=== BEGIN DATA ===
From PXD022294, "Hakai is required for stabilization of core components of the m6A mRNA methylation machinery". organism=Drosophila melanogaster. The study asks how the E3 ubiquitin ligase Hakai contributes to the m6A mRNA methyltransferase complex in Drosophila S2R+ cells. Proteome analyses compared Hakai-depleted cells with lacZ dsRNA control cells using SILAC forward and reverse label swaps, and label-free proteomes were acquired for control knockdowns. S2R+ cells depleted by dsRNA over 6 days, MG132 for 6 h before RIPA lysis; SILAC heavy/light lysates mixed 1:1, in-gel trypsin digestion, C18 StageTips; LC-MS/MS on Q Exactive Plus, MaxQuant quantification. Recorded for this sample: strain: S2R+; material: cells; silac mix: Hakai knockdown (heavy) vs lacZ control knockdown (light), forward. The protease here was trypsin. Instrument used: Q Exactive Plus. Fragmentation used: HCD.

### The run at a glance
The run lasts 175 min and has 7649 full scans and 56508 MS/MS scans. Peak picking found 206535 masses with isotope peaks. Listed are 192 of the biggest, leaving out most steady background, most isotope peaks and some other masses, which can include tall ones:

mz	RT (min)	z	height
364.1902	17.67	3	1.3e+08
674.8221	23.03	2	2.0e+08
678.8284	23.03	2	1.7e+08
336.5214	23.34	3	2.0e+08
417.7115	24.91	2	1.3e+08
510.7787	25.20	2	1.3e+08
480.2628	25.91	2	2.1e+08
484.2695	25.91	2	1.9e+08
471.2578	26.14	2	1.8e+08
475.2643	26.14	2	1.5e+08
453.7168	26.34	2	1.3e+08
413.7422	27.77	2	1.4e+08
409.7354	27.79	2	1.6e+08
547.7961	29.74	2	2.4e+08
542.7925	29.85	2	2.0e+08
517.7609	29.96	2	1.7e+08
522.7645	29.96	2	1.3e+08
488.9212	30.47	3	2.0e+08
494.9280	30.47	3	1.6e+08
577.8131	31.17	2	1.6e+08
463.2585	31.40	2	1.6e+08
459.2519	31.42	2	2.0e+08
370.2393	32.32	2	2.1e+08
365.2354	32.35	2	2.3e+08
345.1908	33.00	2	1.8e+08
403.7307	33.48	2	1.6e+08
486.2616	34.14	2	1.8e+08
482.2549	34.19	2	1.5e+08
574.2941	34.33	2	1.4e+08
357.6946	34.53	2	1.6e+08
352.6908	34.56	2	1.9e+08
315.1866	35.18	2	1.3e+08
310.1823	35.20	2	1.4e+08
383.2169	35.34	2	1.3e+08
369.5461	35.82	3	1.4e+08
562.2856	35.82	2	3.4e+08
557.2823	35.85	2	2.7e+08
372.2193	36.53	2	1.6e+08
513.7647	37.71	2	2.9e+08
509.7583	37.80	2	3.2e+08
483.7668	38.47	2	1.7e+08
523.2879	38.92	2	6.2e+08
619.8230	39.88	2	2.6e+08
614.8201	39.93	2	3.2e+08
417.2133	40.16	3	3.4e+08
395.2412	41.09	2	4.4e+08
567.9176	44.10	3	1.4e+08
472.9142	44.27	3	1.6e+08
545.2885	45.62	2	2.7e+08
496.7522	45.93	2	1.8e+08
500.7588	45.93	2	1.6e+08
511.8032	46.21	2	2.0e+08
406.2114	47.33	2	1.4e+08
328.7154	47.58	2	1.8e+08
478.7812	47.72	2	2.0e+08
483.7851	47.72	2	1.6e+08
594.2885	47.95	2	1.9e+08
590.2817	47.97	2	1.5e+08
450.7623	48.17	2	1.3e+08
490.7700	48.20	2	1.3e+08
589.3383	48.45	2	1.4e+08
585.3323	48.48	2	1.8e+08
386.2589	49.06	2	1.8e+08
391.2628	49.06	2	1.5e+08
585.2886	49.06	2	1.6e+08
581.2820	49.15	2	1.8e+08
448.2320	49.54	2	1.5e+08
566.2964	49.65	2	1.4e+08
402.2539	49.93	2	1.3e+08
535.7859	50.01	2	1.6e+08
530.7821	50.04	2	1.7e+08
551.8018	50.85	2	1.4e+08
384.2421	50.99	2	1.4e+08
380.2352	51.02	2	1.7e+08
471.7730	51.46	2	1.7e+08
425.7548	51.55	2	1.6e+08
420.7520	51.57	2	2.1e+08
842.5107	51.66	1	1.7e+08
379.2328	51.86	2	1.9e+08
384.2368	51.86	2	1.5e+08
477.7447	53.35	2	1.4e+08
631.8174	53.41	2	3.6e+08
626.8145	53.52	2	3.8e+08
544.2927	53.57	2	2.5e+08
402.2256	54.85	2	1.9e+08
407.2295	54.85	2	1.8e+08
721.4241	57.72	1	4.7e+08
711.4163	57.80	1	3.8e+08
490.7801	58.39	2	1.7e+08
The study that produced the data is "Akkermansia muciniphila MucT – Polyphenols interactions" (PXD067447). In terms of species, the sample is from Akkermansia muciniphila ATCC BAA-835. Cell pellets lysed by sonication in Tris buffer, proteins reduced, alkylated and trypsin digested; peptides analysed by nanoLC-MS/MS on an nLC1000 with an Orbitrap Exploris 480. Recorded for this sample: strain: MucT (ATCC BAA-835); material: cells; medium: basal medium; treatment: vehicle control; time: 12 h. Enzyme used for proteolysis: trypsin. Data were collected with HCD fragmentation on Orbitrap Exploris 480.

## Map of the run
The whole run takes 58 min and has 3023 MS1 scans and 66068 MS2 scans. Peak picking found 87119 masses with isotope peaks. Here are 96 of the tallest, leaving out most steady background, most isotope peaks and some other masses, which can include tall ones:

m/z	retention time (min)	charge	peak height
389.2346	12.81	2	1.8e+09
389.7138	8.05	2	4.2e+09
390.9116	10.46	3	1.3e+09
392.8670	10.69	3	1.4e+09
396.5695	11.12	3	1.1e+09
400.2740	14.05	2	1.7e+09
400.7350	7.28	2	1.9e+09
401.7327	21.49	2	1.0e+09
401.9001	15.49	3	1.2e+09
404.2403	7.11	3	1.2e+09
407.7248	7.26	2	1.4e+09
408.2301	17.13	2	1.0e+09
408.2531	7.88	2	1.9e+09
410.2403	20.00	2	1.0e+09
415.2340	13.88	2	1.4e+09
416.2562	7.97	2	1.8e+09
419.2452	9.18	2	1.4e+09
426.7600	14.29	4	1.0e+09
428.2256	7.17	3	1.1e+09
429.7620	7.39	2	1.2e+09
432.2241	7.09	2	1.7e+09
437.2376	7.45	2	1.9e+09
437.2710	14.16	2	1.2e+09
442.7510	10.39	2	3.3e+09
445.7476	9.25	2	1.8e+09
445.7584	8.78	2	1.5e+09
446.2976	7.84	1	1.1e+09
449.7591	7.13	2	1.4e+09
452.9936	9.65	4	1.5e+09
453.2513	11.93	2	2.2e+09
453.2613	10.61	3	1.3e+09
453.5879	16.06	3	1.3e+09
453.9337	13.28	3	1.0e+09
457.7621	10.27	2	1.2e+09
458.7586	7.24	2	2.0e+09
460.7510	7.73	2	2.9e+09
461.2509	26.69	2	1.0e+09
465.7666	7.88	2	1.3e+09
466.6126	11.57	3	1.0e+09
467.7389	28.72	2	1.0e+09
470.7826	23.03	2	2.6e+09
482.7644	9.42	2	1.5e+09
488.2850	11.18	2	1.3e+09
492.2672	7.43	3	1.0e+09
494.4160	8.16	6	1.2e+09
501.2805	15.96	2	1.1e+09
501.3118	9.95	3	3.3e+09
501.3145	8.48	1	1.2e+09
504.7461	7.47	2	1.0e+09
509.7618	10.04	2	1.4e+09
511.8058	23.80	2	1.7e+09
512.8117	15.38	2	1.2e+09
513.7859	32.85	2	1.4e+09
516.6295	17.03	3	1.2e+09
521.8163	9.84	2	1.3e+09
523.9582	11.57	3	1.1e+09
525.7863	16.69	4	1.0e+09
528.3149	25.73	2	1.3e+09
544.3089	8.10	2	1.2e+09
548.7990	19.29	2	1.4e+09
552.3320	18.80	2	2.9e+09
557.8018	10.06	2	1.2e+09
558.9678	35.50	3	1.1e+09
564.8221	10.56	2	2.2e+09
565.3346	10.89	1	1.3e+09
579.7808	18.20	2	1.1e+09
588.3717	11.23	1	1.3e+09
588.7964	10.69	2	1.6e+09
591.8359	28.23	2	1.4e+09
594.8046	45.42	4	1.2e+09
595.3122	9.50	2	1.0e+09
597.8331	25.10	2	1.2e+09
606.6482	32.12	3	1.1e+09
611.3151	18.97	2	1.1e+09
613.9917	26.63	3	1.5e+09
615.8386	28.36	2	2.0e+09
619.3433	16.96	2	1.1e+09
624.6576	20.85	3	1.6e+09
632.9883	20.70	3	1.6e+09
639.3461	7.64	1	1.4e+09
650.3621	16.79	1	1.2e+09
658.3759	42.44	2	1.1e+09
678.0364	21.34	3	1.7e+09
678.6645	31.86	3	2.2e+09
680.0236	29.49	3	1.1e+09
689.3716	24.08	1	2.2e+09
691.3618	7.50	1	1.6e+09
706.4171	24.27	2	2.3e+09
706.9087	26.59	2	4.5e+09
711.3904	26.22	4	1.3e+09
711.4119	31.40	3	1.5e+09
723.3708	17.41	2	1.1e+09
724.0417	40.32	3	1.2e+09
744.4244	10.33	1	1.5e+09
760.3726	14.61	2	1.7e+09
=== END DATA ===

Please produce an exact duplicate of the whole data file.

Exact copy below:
From PXD022294, "Hakai is required for stabilization of core components of the m6A mRNA methylation machinery". organism=Drosophila melanogaster. The study asks how the E3 ubiquitin ligase Hakai contributes to the m6A mRNA methyltransferase complex in Drosophila S2R+ cells. Proteome analyses compared Hakai-depleted cells with lacZ dsRNA control cells using SILAC forward and reverse label swaps, and label-free proteomes were acquired for control knockdowns. S2R+ cells depleted by dsRNA over 6 days, MG132 for 6 h before RIPA lysis; SILAC heavy/light lysates mixed 1:1, in-gel trypsin digestion, C18 StageTips; LC-MS/MS on Q Exactive Plus, MaxQuant quantification. Recorded for this sample: strain: S2R+; material: cells; silac mix: Hakai knockdown (heavy) vs lacZ control knockdown (light), forward. The protease here was trypsin. Instrument used: Q Exactive Plus. Fragmentation used: HCD.

### The run at a glance
The run lasts 175 min and has 7649 full scans and 56508 MS/MS scans. Peak picking found 206535 masses with isotope peaks. Listed are 192 of the biggest, leaving out most steady background, most isotope peaks and some other masses, which can include tall ones:

mz	RT (min)	z	height
364.1902	17.67	3	1.3e+08
674.8221	23.03	2	2.0e+08
678.8284	23.03	2	1.7e+08
336.5214	23.34	3	2.0e+08
417.7115	24.91	2	1.3e+08
510.7787	25.20	2	1.3e+08
480.2628	25.91	2	2.1e+08
484.2695	25.91	2	1.9e+08
471.2578	26.14	2	1.8e+08
475.2643	26.14	2	1.5e+08
453.7168	26.34	2	1.3e+08
413.7422	27.77	2	1.4e+08
409.7354	27.79	2	1.6e+08
547.7961	29.74	2	2.4e+08
542.7925	29.85	2	2.0e+08
517.7609	29.96	2	1.7e+08
522.7645	29.96	2	1.3e+08
488.9212	30.47	3	2.0e+08
494.9280	30.47	3	1.6e+08
577.8131	31.17	2	1.6e+08
463.2585	31.40	2	1.6e+08
459.2519	31.42	2	2.0e+08
370.2393	32.32	2	2.1e+08
365.2354	32.35	2	2.3e+08
345.1908	33.00	2	1.8e+08
403.7307	33.48	2	1.6e+08
486.2616	34.14	2	1.8e+08
482.2549	34.19	2	1.5e+08
574.2941	34.33	2	1.4e+08
357.6946	34.53	2	1.6e+08
352.6908	34.56	2	1.9e+08
315.1866	35.18	2	1.3e+08
310.1823	35.20	2	1.4e+08
383.2169	35.34	2	1.3e+08
369.5461	35.82	3	1.4e+08
562.2856	35.82	2	3.4e+08
557.2823	35.85	2	2.7e+08
372.2193	36.53	2	1.6e+08
513.7647	37.71	2	2.9e+08
509.7583	37.80	2	3.2e+08
483.7668	38.47	2	1.7e+08
523.2879	38.92	2	6.2e+08
619.8230	39.88	2	2.6e+08
614.8201	39.93	2	3.2e+08
417.2133	40.16	3	3.4e+08
395.2412	41.09	2	4.4e+08
567.9176	44.10	3	1.4e+08
472.9142	44.27	3	1.6e+08
545.2885	45.62	2	2.7e+08
496.7522	45.93	2	1.8e+08
500.7588	45.93	2	1.6e+08
511.8032	46.21	2	2.0e+08
406.2114	47.33	2	1.4e+08
328.7154	47.58	2	1.8e+08
478.7812	47.72	2	2.0e+08
483.7851	47.72	2	1.6e+08
594.2885	47.95	2	1.9e+08
590.2817	47.97	2	1.5e+08
450.7623	48.17	2	1.3e+08
490.7700	48.20	2	1.3e+08
589.3383	48.45	2	1.4e+08
585.3323	48.48	2	1.8e+08
386.2589	49.06	2	1.8e+08
391.2628	49.06	2	1.5e+08
585.2886	49.06	2	1.6e+08
581.2820	49.15	2	1.8e+08
448.2320	49.54	2	1.5e+08
566.2964	49.65	2	1.4e+08
402.2539	49.93	2	1.3e+08
535.7859	50.01	2	1.6e+08
530.7821	50.04	2	1.7e+08
551.8018	50.85	2	1.4e+08
384.2421	50.99	2	1.4e+08
380.2352	51.02	2	1.7e+08
471.7730	51.46	2	1.7e+08
425.7548	51.55	2	1.6e+08
420.7520	51.57	2	2.1e+08
842.5107	51.66	1	1.7e+08
379.2328	51.86	2	1.9e+08
384.2368	51.86	2	1.5e+08
477.7447	53.35	2	1.4e+08
631.8174	53.41	2	3.6e+08
626.8145	53.52	2	3.8e+08
544.2927	53.57	2	2.5e+08
402.2256	54.85	2	1.9e+08
407.2295	54.85	2	1.8e+08
721.4241	57.72	1	4.7e+08
711.4163	57.80	1	3.8e+08
490.7801	58.39	2	1.7e+08
The study that produced the data is "Akkermansia muciniphila MucT – Polyphenols interactions" (PXD067447). In terms of species, the sample is from Akkermansia muciniphila ATCC BAA-835. Cell pellets lysed by sonication in Tris buffer, proteins reduced, alkylated and trypsin digested; peptides analysed by nanoLC-MS/MS on an nLC1000 with an Orbitrap Exploris 480. Recorded for this sample: strain: MucT (ATCC BAA-835); material: cells; medium: basal medium; treatment: vehicle control; time: 12 h. Enzyme used for proteolysis: trypsin. Data were collected with HCD fragmentation on Orbitrap Exploris 480.

## Map of the run
The whole run takes 58 min and has 3023 MS1 scans and 66068 MS2 scans. Peak picking found 87119 masses with isotope peaks. Here are 96 of the tallest, leaving out most steady background, most isotope peaks and some other masses, which can include tall ones:

m/z	retention time (min)	charge	peak height
389.2346	12.81	2	1.8e+09
389.7138	8.05	2	4.2e+09
390.9116	10.46	3	1.3e+09
392.8670	10.69	3	1.4e+09
396.5695	11.12	3	1.1e+09
400.2740	14.05	2	1.7e+09
400.7350	7.28	2	1.9e+09
401.7327	21.49	2	1.0e+09
401.9001	15.49	3	1.2e+09
404.2403	7.11	3	1.2e+09
407.7248	7.26	2	1.4e+09
408.2301	17.13	2	1.0e+09
408.2531	7.88	2	1.9e+09
410.2403	20.00	2	1.0e+09
415.2340	13.88	2	1.4e+09
416.2562	7.97	2	1.8e+09
419.2452	9.18	2	1.4e+09
426.7600	14.29	4	1.0e+09
428.2256	7.17	3	1.1e+09
429.7620	7.39	2	1.2e+09
432.2241	7.09	2	1.7e+09
437.2376	7.45	2	1.9e+09
437.2710	14.16	2	1.2e+09
442.7510	10.39	2	3.3e+09
445.7476	9.25	2	1.8e+09
445.7584	8.78	2	1.5e+09
446.2976	7.84	1	1.1e+09
449.7591	7.13	2	1.4e+09
452.9936	9.65	4	1.5e+09
453.2513	11.93	2	2.2e+09
453.2613	10.61	3	1.3e+09
453.5879	16.06	3	1.3e+09
453.9337	13.28	3	1.0e+09
457.7621	10.27	2	1.2e+09
458.7586	7.24	2	2.0e+09
460.7510	7.73	2	2.9e+09
461.2509	26.69	2	1.0e+09
465.7666	7.88	2	1.3e+09
466.6126	11.57	3	1.0e+09
467.7389	28.72	2	1.0e+09
470.7826	23.03	2	2.6e+09
482.7644	9.42	2	1.5e+09
488.2850	11.18	2	1.3e+09
492.2672	7.43	3	1.0e+09
494.4160	8.16	6	1.2e+09
501.2805	15.96	2	1.1e+09
501.3118	9.95	3	3.3e+09
501.3145	8.48	1	1.2e+09
504.7461	7.47	2	1.0e+09
509.7618	10.04	2	1.4e+09
511.8058	23.80	2	1.7e+09
512.8117	15.38	2	1.2e+09
513.7859	32.85	2	1.4e+09
516.6295	17.03	3	1.2e+09
521.8163	9.84	2	1.3e+09
523.9582	11.57	3	1.1e+09
525.7863	16.69	4	1.0e+09
528.3149	25.73	2	1.3e+09
544.3089	8.10	2	1.2e+09
548.7990	19.29	2	1.4e+09
552.3320	18.80	2	2.9e+09
557.8018	10.06	2	1.2e+09
558.9678	35.50	3	1.1e+09
564.8221	10.56	2	2.2e+09
565.3346	10.89	1	1.3e+09
579.7808	18.20	2	1.1e+09
588.3717	11.23	1	1.3e+09
588.7964	10.69	2	1.6e+09
591.8359	28.23	2	1.4e+09
594.8046	45.42	4	1.2e+09
595.3122	9.50	2	1.0e+09
597.8331	25.10	2	1.2e+09
606.6482	32.12	3	1.1e+09
611.3151	18.97	2	1.1e+09
613.9917	26.63	3	1.5e+09
615.8386	28.36	2	2.0e+09
619.3433	16.96	2	1.1e+09
624.6576	20.85	3	1.6e+09
632.9883	20.70	3	1.6e+09
639.3461	7.64	1	1.4e+09
650.3621	16.79	1	1.2e+09
658.3759	42.44	2	1.1e+09
678.0364	21.34	3	1.7e+09
678.6645	31.86	3	2.2e+09
680.0236	29.49	3	1.1e+09
689.3716	24.08	1	2.2e+09
691.3618	7.50	1	1.6e+09
706.4171	24.27	2	2.3e+09
706.9087	26.59	2	4.5e+09
711.3904	26.22	4	1.3e+09
711.4119	31.40	3	1.5e+09
723.3708	17.41	2	1.1e+09
724.0417	40.32	3	1.2e+09
744.4244	10.33	1	1.5e+09
760.3726	14.61	2	1.7e+09